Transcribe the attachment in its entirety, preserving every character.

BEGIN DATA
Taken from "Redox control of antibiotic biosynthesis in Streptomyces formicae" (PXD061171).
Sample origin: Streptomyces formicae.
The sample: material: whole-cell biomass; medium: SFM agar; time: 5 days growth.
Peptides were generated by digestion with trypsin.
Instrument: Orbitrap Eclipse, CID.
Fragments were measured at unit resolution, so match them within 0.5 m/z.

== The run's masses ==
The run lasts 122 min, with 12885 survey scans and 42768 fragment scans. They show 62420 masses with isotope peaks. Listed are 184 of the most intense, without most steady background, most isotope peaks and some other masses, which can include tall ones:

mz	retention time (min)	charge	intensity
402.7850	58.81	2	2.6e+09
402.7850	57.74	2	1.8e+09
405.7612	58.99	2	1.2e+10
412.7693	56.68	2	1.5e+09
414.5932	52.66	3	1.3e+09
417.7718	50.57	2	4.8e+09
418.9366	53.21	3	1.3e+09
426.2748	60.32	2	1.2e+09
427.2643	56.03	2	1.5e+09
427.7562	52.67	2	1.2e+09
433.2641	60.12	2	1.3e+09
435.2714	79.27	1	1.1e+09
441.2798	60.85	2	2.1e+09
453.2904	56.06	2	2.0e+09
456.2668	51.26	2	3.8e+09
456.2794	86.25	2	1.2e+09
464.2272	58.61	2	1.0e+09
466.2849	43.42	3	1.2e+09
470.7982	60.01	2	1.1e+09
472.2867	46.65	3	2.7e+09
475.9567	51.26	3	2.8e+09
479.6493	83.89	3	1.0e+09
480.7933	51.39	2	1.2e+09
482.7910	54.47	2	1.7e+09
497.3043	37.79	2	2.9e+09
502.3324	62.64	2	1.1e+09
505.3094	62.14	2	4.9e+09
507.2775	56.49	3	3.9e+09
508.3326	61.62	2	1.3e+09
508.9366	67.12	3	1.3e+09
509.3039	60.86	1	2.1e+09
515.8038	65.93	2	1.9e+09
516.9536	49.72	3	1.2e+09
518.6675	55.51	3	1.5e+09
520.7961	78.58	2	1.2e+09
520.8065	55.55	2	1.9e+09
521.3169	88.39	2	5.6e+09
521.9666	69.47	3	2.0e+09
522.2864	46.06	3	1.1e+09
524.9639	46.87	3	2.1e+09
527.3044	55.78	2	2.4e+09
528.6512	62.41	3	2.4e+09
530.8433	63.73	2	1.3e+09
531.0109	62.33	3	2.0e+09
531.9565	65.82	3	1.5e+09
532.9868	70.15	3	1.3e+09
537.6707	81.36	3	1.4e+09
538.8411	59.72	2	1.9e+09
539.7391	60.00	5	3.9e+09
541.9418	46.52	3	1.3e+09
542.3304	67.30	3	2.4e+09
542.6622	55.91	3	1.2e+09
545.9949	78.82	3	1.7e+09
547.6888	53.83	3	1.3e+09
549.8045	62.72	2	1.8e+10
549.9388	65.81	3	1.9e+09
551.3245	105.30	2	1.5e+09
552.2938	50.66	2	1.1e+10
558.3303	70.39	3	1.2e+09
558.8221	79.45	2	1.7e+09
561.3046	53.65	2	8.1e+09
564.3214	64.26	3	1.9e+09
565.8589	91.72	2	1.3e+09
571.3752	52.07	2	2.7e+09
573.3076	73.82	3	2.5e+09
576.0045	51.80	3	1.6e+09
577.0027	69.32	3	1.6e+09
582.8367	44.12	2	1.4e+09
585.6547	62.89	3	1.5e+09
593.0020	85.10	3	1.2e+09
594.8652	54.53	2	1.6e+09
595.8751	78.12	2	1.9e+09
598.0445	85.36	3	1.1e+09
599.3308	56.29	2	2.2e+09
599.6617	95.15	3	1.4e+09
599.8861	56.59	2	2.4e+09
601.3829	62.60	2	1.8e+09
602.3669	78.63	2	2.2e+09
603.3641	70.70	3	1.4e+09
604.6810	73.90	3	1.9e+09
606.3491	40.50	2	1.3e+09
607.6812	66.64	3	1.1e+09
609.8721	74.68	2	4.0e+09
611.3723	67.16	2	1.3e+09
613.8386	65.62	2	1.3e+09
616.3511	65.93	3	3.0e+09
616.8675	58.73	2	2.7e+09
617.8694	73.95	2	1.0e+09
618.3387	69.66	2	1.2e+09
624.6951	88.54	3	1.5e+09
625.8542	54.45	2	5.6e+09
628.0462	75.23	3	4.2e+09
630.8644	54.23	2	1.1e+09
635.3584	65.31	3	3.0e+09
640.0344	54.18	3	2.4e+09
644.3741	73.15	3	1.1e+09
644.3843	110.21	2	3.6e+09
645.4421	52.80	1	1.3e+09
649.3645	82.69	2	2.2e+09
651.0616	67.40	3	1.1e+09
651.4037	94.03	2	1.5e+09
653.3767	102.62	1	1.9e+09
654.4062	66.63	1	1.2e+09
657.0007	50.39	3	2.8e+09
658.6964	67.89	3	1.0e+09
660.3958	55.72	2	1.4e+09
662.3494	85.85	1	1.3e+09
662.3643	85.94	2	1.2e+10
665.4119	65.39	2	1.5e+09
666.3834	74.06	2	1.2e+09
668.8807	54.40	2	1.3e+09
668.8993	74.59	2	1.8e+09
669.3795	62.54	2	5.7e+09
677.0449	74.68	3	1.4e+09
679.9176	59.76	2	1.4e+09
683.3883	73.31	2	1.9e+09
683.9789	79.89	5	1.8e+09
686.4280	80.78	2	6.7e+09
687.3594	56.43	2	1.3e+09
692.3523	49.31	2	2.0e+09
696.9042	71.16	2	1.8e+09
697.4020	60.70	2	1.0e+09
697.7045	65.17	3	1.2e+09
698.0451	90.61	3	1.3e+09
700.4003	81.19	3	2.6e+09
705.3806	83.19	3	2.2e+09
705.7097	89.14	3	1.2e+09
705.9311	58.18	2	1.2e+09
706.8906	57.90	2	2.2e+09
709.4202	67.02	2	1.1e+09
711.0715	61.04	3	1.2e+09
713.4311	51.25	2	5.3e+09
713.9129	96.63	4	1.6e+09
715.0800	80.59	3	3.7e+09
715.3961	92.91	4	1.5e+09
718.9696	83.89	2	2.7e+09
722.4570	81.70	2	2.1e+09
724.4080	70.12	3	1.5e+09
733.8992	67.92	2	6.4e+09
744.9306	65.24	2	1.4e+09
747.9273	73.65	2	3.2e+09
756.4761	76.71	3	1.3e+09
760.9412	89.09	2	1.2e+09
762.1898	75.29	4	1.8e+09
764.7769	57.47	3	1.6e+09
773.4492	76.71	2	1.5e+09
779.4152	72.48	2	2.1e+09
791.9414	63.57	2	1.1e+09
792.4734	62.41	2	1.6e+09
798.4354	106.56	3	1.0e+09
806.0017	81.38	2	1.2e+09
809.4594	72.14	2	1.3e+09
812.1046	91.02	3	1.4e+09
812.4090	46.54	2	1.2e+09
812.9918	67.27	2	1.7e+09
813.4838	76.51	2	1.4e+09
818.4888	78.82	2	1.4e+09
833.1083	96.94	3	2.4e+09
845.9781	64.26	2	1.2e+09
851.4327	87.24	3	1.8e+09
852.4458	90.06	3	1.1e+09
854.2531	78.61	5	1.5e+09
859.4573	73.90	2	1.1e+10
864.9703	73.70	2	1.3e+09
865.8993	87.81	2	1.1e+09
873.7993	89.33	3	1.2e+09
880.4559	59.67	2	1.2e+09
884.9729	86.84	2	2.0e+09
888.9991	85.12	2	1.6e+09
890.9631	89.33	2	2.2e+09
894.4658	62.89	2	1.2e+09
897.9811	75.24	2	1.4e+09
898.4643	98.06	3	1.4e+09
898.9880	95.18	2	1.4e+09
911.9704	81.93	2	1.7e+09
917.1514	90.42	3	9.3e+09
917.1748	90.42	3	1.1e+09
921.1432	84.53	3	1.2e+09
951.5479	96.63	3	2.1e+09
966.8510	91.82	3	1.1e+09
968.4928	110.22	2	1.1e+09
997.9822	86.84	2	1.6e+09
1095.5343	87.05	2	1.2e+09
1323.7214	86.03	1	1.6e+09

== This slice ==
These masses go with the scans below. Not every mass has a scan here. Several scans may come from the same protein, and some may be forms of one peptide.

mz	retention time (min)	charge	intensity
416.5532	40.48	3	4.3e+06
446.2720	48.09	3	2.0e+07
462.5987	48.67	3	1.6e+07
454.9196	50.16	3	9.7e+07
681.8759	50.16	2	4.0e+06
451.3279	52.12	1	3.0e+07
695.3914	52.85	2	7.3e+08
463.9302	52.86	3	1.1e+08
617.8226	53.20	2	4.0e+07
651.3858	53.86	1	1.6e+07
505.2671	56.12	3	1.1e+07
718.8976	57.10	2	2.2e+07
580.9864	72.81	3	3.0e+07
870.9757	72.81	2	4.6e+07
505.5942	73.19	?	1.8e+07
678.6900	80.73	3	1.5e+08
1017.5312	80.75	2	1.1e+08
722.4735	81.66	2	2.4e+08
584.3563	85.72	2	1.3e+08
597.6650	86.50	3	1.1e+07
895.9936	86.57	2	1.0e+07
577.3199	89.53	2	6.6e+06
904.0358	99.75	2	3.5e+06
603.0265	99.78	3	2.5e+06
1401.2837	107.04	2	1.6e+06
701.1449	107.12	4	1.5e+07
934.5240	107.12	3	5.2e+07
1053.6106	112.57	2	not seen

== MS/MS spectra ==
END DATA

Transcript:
Taken from "Redox control of antibiotic biosynthesis in Streptomyces formicae" (PXD061171).
Sample origin: Streptomyces formicae.
The sample: material: whole-cell biomass; medium: SFM agar; time: 5 days growth.
Peptides were generated by digestion with trypsin.
Instrument: Orbitrap Eclipse, CID.
Fragments were measured at unit resolution, so match them within 0.5 m/z.

== The run's masses ==
The run lasts 122 min, with 12885 survey scans and 42768 fragment scans. They show 62420 masses with isotope peaks. Listed are 184 of the most intense, without most steady background, most isotope peaks and some other masses, which can include tall ones:

mz	retention time (min)	charge	intensity
402.7850	58.81	2	2.6e+09
402.7850	57.74	2	1.8e+09
405.7612	58.99	2	1.2e+10
412.7693	56.68	2	1.5e+09
414.5932	52.66	3	1.3e+09
417.7718	50.57	2	4.8e+09
418.9366	53.21	3	1.3e+09
426.2748	60.32	2	1.2e+09
427.2643	56.03	2	1.5e+09
427.7562	52.67	2	1.2e+09
433.2641	60.12	2	1.3e+09
435.2714	79.27	1	1.1e+09
441.2798	60.85	2	2.1e+09
453.2904	56.06	2	2.0e+09
456.2668	51.26	2	3.8e+09
456.2794	86.25	2	1.2e+09
464.2272	58.61	2	1.0e+09
466.2849	43.42	3	1.2e+09
470.7982	60.01	2	1.1e+09
472.2867	46.65	3	2.7e+09
475.9567	51.26	3	2.8e+09
479.6493	83.89	3	1.0e+09
480.7933	51.39	2	1.2e+09
482.7910	54.47	2	1.7e+09
497.3043	37.79	2	2.9e+09
502.3324	62.64	2	1.1e+09
505.3094	62.14	2	4.9e+09
507.2775	56.49	3	3.9e+09
508.3326	61.62	2	1.3e+09
508.9366	67.12	3	1.3e+09
509.3039	60.86	1	2.1e+09
515.8038	65.93	2	1.9e+09
516.9536	49.72	3	1.2e+09
518.6675	55.51	3	1.5e+09
520.7961	78.58	2	1.2e+09
520.8065	55.55	2	1.9e+09
521.3169	88.39	2	5.6e+09
521.9666	69.47	3	2.0e+09
522.2864	46.06	3	1.1e+09
524.9639	46.87	3	2.1e+09
527.3044	55.78	2	2.4e+09
528.6512	62.41	3	2.4e+09
530.8433	63.73	2	1.3e+09
531.0109	62.33	3	2.0e+09
531.9565	65.82	3	1.5e+09
532.9868	70.15	3	1.3e+09
537.6707	81.36	3	1.4e+09
538.8411	59.72	2	1.9e+09
539.7391	60.00	5	3.9e+09
541.9418	46.52	3	1.3e+09
542.3304	67.30	3	2.4e+09
542.6622	55.91	3	1.2e+09
545.9949	78.82	3	1.7e+09
547.6888	53.83	3	1.3e+09
549.8045	62.72	2	1.8e+10
549.9388	65.81	3	1.9e+09
551.3245	105.30	2	1.5e+09
552.2938	50.66	2	1.1e+10
558.3303	70.39	3	1.2e+09
558.8221	79.45	2	1.7e+09
561.3046	53.65	2	8.1e+09
564.3214	64.26	3	1.9e+09
565.8589	91.72	2	1.3e+09
571.3752	52.07	2	2.7e+09
573.3076	73.82	3	2.5e+09
576.0045	51.80	3	1.6e+09
577.0027	69.32	3	1.6e+09
582.8367	44.12	2	1.4e+09
585.6547	62.89	3	1.5e+09
593.0020	85.10	3	1.2e+09
594.8652	54.53	2	1.6e+09
595.8751	78.12	2	1.9e+09
598.0445	85.36	3	1.1e+09
599.3308	56.29	2	2.2e+09
599.6617	95.15	3	1.4e+09
599.8861	56.59	2	2.4e+09
601.3829	62.60	2	1.8e+09
602.3669	78.63	2	2.2e+09
603.3641	70.70	3	1.4e+09
604.6810	73.90	3	1.9e+09
606.3491	40.50	2	1.3e+09
607.6812	66.64	3	1.1e+09
609.8721	74.68	2	4.0e+09
611.3723	67.16	2	1.3e+09
613.8386	65.62	2	1.3e+09
616.3511	65.93	3	3.0e+09
616.8675	58.73	2	2.7e+09
617.8694	73.95	2	1.0e+09
618.3387	69.66	2	1.2e+09
624.6951	88.54	3	1.5e+09
625.8542	54.45	2	5.6e+09
628.0462	75.23	3	4.2e+09
630.8644	54.23	2	1.1e+09
635.3584	65.31	3	3.0e+09
640.0344	54.18	3	2.4e+09
644.3741	73.15	3	1.1e+09
644.3843	110.21	2	3.6e+09
645.4421	52.80	1	1.3e+09
649.3645	82.69	2	2.2e+09
651.0616	67.40	3	1.1e+09
651.4037	94.03	2	1.5e+09
653.3767	102.62	1	1.9e+09
654.4062	66.63	1	1.2e+09
657.0007	50.39	3	2.8e+09
658.6964	67.89	3	1.0e+09
660.3958	55.72	2	1.4e+09
662.3494	85.85	1	1.3e+09
662.3643	85.94	2	1.2e+10
665.4119	65.39	2	1.5e+09
666.3834	74.06	2	1.2e+09
668.8807	54.40	2	1.3e+09
668.8993	74.59	2	1.8e+09
669.3795	62.54	2	5.7e+09
677.0449	74.68	3	1.4e+09
679.9176	59.76	2	1.4e+09
683.3883	73.31	2	1.9e+09
683.9789	79.89	5	1.8e+09
686.4280	80.78	2	6.7e+09
687.3594	56.43	2	1.3e+09
692.3523	49.31	2	2.0e+09
696.9042	71.16	2	1.8e+09
697.4020	60.70	2	1.0e+09
697.7045	65.17	3	1.2e+09
698.0451	90.61	3	1.3e+09
700.4003	81.19	3	2.6e+09
705.3806	83.19	3	2.2e+09
705.7097	89.14	3	1.2e+09
705.9311	58.18	2	1.2e+09
706.8906	57.90	2	2.2e+09
709.4202	67.02	2	1.1e+09
711.0715	61.04	3	1.2e+09
713.4311	51.25	2	5.3e+09
713.9129	96.63	4	1.6e+09
715.0800	80.59	3	3.7e+09
715.3961	92.91	4	1.5e+09
718.9696	83.89	2	2.7e+09
722.4570	81.70	2	2.1e+09
724.4080	70.12	3	1.5e+09
733.8992	67.92	2	6.4e+09
744.9306	65.24	2	1.4e+09
747.9273	73.65	2	3.2e+09
756.4761	76.71	3	1.3e+09
760.9412	89.09	2	1.2e+09
762.1898	75.29	4	1.8e+09
764.7769	57.47	3	1.6e+09
773.4492	76.71	2	1.5e+09
779.4152	72.48	2	2.1e+09
791.9414	63.57	2	1.1e+09
792.4734	62.41	2	1.6e+09
798.4354	106.56	3	1.0e+09
806.0017	81.38	2	1.2e+09
809.4594	72.14	2	1.3e+09
812.1046	91.02	3	1.4e+09
812.4090	46.54	2	1.2e+09
812.9918	67.27	2	1.7e+09
813.4838	76.51	2	1.4e+09
818.4888	78.82	2	1.4e+09
833.1083	96.94	3	2.4e+09
845.9781	64.26	2	1.2e+09
851.4327	87.24	3	1.8e+09
852.4458	90.06	3	1.1e+09
854.2531	78.61	5	1.5e+09
859.4573	73.90	2	1.1e+10
864.9703	73.70	2	1.3e+09
865.8993	87.81	2	1.1e+09
873.7993	89.33	3	1.2e+09
880.4559	59.67	2	1.2e+09
884.9729	86.84	2	2.0e+09
888.9991	85.12	2	1.6e+09
890.9631	89.33	2	2.2e+09
894.4658	62.89	2	1.2e+09
897.9811	75.24	2	1.4e+09
898.4643	98.06	3	1.4e+09
898.9880	95.18	2	1.4e+09
911.9704	81.93	2	1.7e+09
917.1514	90.42	3	9.3e+09
917.1748	90.42	3	1.1e+09
921.1432	84.53	3	1.2e+09
951.5479	96.63	3	2.1e+09
966.8510	91.82	3	1.1e+09
968.4928	110.22	2	1.1e+09
997.9822	86.84	2	1.6e+09
1095.5343	87.05	2	1.2e+09
1323.7214	86.03	1	1.6e+09

== This slice ==
These masses go with the scans below. Not every mass has a scan here. Several scans may come from the same protein, and some may be forms of one peptide.

mz	retention time (min)	charge	intensity
416.5532	40.48	3	4.3e+06
446.2720	48.09	3	2.0e+07
462.5987	48.67	3	1.6e+07
454.9196	50.16	3	9.7e+07
681.8759	50.16	2	4.0e+06
451.3279	52.12	1	3.0e+07
695.3914	52.85	2	7.3e+08
463.9302	52.86	3	1.1e+08
617.8226	53.20	2	4.0e+07
651.3858	53.86	1	1.6e+07
505.2671	56.12	3	1.1e+07
718.8976	57.10	2	2.2e+07
580.9864	72.81	3	3.0e+07
870.9757	72.81	2	4.6e+07
505.5942	73.19	?	1.8e+07
678.6900	80.73	3	1.5e+08
1017.5312	80.75	2	1.1e+08
722.4735	81.66	2	2.4e+08
584.3563	85.72	2	1.3e+08
597.6650	86.50	3	1.1e+07
895.9936	86.57	2	1.0e+07
577.3199	89.53	2	6.6e+06
904.0358	99.75	2	3.5e+06
603.0265	99.78	3	2.5e+06
1401.2837	107.04	2	1.6e+06
701.1449	107.12	4	1.5e+07
934.5240	107.12	3	5.2e+07
1053.6106	112.57	2	not seen

== MS/MS spectra ==